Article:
In these lines, Sappho expresses her appreciation for the existence of a woman who is just out of reach of a man who may wish to marry her, and going along with the metaphor she presents, this apple of a woman will still be able to grow. She reminds us of the approaching end of this apple’s time on its tree by making clear that the apple was not forgotten, only out of reach– for now. 

“Like the wild hyacinth flower which on the hills is found,

Which the passing feet of the shepherds for ever tear and wound,

Until the purple blossom is trodden in the ground.”

In her second stanza, Sappho makes it clear as day that she pities the married woman, ever so encumbered from a life of autonomy and stifled by her husband, represented by the “feet of the shepherds.” Though Sappho’s poems are written in coded language, one must wonder if her destroyed poems were slightly more overt, and for that reason causing Pope Gregory VII to order that all of her works be burnt. Whether they were or not, in the time Sappho was alive, her poems were a brave expression of self. 

My Friends Tigger and Pooh was an animated show I watched when I was a few years old, and I became obsessed with the main character in the show named Darby who was essentially the “girl version” of Christopher Robin. I had a trading card of her that I carried around with me for months and then cried when I lost it in the radiator of my parent’s bedroom. She was very tomboyish and at that time I was going through one of my “tomboy phases,” so I related to her. Maybe I couldn’t relate to the Disney princesses that all my friends were drawn to, but at least I wasn’t left with nothing. Still, Darby was the same age as I, whereas the princesses were in their teens, the ages of people to look up to, not just relate to. This ties in with my ability to not imagine my future because of the lack of representation of happy and successful queer adults in the media. And considering this, Darby wasn’t fully established or confirmed as queer. Yes, she was queer coded, whether intentionally or not, but it would be many more years before young, queer animated characters came to mainstream TV.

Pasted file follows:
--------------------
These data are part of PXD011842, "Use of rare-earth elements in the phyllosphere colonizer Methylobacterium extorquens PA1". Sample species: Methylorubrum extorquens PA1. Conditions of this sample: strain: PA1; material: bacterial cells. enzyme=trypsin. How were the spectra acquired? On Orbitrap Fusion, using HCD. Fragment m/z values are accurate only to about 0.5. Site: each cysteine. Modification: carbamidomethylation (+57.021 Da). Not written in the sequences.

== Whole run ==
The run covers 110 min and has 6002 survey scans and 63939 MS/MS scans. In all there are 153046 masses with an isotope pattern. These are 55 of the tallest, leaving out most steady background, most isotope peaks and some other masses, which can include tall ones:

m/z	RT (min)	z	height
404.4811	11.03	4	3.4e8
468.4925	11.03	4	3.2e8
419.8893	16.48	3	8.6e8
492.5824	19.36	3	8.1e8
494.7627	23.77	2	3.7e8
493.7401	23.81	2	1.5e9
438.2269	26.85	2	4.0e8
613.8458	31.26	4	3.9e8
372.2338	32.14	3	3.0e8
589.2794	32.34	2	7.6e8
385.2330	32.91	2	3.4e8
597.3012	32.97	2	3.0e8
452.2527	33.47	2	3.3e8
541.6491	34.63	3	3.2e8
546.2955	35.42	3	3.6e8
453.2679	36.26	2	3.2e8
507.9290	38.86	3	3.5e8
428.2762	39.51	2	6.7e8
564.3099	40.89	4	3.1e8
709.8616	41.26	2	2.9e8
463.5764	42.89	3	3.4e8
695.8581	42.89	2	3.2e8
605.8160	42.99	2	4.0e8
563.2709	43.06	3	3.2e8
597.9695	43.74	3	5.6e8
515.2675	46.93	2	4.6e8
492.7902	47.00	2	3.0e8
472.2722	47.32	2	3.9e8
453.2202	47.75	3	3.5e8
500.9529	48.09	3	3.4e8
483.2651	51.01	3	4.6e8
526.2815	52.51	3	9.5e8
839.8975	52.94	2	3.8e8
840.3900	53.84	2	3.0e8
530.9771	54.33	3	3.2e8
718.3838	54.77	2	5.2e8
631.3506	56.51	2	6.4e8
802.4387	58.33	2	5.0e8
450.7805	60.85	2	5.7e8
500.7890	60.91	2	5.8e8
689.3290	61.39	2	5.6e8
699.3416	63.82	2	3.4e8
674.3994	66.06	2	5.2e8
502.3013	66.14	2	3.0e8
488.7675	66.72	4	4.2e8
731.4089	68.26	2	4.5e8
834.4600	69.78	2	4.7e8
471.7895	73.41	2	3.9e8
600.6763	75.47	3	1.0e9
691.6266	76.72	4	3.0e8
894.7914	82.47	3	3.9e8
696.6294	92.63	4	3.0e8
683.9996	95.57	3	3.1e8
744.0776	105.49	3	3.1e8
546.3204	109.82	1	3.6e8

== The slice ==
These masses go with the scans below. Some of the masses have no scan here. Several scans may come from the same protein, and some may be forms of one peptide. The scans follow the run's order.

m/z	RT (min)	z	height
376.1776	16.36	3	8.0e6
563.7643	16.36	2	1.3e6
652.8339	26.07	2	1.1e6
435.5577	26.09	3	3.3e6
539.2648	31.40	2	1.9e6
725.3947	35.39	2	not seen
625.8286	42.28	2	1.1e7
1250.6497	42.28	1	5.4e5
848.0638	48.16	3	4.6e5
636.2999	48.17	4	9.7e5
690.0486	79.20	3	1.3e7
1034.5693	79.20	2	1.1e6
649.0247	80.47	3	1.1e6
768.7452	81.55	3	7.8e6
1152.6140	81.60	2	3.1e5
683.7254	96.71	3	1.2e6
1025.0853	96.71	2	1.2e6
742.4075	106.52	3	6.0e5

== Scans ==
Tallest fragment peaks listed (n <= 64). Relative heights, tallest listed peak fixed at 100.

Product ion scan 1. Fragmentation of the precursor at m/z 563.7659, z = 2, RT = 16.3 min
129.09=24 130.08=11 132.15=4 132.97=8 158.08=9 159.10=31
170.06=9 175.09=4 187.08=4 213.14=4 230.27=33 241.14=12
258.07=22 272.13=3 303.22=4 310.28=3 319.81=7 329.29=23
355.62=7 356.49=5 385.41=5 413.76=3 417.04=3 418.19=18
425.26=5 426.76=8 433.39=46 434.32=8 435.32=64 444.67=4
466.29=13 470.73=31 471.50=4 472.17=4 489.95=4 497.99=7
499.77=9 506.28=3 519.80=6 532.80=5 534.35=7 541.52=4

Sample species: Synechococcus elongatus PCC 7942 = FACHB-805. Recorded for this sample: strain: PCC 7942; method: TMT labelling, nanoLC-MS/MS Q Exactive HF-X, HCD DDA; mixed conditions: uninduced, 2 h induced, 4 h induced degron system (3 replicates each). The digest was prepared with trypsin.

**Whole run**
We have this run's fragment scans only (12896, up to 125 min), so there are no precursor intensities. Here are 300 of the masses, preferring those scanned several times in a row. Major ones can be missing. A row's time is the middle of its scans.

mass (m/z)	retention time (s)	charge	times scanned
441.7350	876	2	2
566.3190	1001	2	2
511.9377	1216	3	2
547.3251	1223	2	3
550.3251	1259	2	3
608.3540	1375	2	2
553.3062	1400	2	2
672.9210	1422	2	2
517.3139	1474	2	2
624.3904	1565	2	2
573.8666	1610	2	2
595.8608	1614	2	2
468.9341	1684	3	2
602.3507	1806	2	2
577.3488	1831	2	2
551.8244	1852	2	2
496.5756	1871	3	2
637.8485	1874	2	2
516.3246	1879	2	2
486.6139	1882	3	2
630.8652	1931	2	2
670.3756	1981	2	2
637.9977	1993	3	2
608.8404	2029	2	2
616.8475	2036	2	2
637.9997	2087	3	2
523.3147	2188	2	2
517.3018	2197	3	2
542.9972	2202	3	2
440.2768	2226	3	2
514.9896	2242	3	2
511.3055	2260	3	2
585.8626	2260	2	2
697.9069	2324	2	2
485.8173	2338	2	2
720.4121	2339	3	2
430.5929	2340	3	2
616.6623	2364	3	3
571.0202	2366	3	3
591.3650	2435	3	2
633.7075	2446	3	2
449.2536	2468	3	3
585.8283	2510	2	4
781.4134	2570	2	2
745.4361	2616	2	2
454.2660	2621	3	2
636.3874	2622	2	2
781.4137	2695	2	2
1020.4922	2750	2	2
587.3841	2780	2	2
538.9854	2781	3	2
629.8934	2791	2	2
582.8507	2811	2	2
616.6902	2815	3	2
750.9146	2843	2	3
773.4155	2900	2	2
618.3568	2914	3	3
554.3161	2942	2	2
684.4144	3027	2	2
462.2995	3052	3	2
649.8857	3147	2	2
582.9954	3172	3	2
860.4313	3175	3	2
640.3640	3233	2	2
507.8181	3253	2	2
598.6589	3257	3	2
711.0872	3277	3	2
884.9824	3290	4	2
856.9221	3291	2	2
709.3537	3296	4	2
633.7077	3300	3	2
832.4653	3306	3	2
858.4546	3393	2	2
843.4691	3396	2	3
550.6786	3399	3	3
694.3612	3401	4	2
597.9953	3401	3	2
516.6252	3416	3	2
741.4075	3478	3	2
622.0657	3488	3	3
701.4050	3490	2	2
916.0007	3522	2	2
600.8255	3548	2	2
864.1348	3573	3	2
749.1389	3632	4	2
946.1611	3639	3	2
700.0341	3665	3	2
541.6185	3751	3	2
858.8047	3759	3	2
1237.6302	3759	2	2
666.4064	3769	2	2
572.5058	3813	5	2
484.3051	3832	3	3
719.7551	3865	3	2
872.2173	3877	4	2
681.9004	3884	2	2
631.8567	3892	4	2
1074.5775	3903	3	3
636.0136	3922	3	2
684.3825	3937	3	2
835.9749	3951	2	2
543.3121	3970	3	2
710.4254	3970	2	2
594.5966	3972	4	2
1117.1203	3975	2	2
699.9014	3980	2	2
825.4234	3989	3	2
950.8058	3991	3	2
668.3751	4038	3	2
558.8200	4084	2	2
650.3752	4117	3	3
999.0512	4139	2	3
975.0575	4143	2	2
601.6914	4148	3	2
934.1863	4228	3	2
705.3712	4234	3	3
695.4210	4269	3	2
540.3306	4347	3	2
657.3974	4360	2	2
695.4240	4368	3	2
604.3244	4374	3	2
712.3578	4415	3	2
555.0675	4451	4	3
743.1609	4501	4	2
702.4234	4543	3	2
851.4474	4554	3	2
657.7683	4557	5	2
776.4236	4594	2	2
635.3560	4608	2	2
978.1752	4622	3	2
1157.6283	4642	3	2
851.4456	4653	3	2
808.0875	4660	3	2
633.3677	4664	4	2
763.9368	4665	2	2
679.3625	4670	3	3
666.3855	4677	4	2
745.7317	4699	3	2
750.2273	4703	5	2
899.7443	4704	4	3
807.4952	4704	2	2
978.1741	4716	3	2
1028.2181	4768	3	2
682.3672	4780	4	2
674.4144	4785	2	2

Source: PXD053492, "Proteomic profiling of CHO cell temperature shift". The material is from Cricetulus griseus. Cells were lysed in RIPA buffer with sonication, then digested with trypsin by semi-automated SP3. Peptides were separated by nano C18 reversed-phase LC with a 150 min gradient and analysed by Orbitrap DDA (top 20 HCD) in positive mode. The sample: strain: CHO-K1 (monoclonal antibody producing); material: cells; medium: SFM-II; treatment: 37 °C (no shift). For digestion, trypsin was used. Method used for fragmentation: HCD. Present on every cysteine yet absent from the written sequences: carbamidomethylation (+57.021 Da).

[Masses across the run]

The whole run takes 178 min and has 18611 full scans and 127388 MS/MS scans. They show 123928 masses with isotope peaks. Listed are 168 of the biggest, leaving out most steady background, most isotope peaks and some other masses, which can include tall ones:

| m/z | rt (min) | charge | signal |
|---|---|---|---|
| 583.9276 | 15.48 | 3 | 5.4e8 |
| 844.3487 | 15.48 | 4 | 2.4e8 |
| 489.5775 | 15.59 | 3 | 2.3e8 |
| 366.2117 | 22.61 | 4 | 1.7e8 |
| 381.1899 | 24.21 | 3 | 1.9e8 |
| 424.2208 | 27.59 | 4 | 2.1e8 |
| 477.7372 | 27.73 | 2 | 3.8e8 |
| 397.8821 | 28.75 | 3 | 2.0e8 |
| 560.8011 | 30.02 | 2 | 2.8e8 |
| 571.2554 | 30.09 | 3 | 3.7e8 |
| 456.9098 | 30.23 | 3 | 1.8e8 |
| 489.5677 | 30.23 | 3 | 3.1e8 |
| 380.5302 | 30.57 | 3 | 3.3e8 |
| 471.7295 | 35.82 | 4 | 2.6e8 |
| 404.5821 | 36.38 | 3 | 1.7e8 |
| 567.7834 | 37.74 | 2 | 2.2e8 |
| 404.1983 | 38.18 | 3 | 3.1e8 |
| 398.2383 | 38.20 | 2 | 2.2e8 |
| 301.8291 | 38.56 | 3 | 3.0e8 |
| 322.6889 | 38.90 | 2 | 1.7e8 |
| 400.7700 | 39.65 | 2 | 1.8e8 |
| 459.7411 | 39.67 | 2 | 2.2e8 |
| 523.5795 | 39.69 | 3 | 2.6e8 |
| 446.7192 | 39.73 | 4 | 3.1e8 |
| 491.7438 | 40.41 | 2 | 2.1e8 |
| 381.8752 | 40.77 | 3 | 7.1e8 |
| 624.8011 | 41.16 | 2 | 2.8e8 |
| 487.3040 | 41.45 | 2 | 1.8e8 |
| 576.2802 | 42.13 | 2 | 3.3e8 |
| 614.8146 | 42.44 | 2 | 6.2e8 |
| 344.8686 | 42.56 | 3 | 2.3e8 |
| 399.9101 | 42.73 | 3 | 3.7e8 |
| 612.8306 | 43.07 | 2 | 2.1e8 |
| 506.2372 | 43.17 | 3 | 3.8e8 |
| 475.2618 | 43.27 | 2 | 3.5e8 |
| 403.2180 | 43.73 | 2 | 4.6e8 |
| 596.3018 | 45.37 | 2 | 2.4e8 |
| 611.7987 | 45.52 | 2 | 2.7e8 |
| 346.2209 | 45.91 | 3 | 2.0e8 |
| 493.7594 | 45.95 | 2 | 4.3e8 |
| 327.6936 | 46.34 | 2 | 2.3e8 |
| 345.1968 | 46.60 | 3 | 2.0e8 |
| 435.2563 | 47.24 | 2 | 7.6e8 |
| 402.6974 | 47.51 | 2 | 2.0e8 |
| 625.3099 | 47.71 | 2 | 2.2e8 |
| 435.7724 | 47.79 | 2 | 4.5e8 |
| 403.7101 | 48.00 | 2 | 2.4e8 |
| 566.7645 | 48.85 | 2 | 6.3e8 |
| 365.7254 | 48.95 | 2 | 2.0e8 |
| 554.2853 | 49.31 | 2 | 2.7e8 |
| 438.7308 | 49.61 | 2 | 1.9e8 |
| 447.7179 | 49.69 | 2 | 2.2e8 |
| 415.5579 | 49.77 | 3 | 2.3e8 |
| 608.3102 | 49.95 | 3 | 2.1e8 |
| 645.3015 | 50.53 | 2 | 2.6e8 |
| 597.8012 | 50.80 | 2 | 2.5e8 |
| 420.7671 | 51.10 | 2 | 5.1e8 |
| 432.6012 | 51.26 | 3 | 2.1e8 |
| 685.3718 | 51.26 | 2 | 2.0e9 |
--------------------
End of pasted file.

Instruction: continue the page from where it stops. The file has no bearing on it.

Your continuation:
Elery was a girl who I went to preschool with, and she had red hair just like Darby. All through my childhood, we would always end up in the same places. I became obsessed with her similarities to Darby and my parents would joke that I had a “girl crush” on her. When they’d mention it I’d either be unfazed or internally become very angry and frustrated but never show those emotions. I’m confident that this reaction had to do with sometimes subconsciously knowing my parents were tapping into some undiscovered part of myself while also sometimes feeling the effects of internalized homophobia. 


As I contemplated my Thirteen Ways over the past couple months, I put an emphasis on highlighting the voices of people other than myself because there are so many stories besides my own that all have different experiences with comphet. I experienced feeling like I didn’t have the means nor the wisdom to speak in a way in which others could relate, but then came to realize that if one person feels any connection at all to my writing, I’d consider it a success. It’s okay not to be an expert in something, and I’m definitely not– I don’t want it to seem like I’ve “conquered” compulsory heterosexuality. I haven’t. But perhaps that makes my insights all the more interesting, and I can at least draw from my journey up until now. I suppose just the fact that I likely won't show this essay to my parents demonstrates this. Maybe this will be unfair to say because they try so hard to understand me, but they ask too many questions and I’m still not completely comfortable talking to them about my queerness. 

Although I still experience internalized homophobia at times, this essay has helped me become closer to putting those thoughts away for good. And for that, I am thankful.  

About the Author: Simone Snow is an eleventh grade writer from Connecticut who is particularly fond of writing poetry. She has been published in the American High School Poets - Spring 2023 Anthology as well as local magazines for her human interest articles. Aside from writing, Simone enjoys reading and visiting art museums.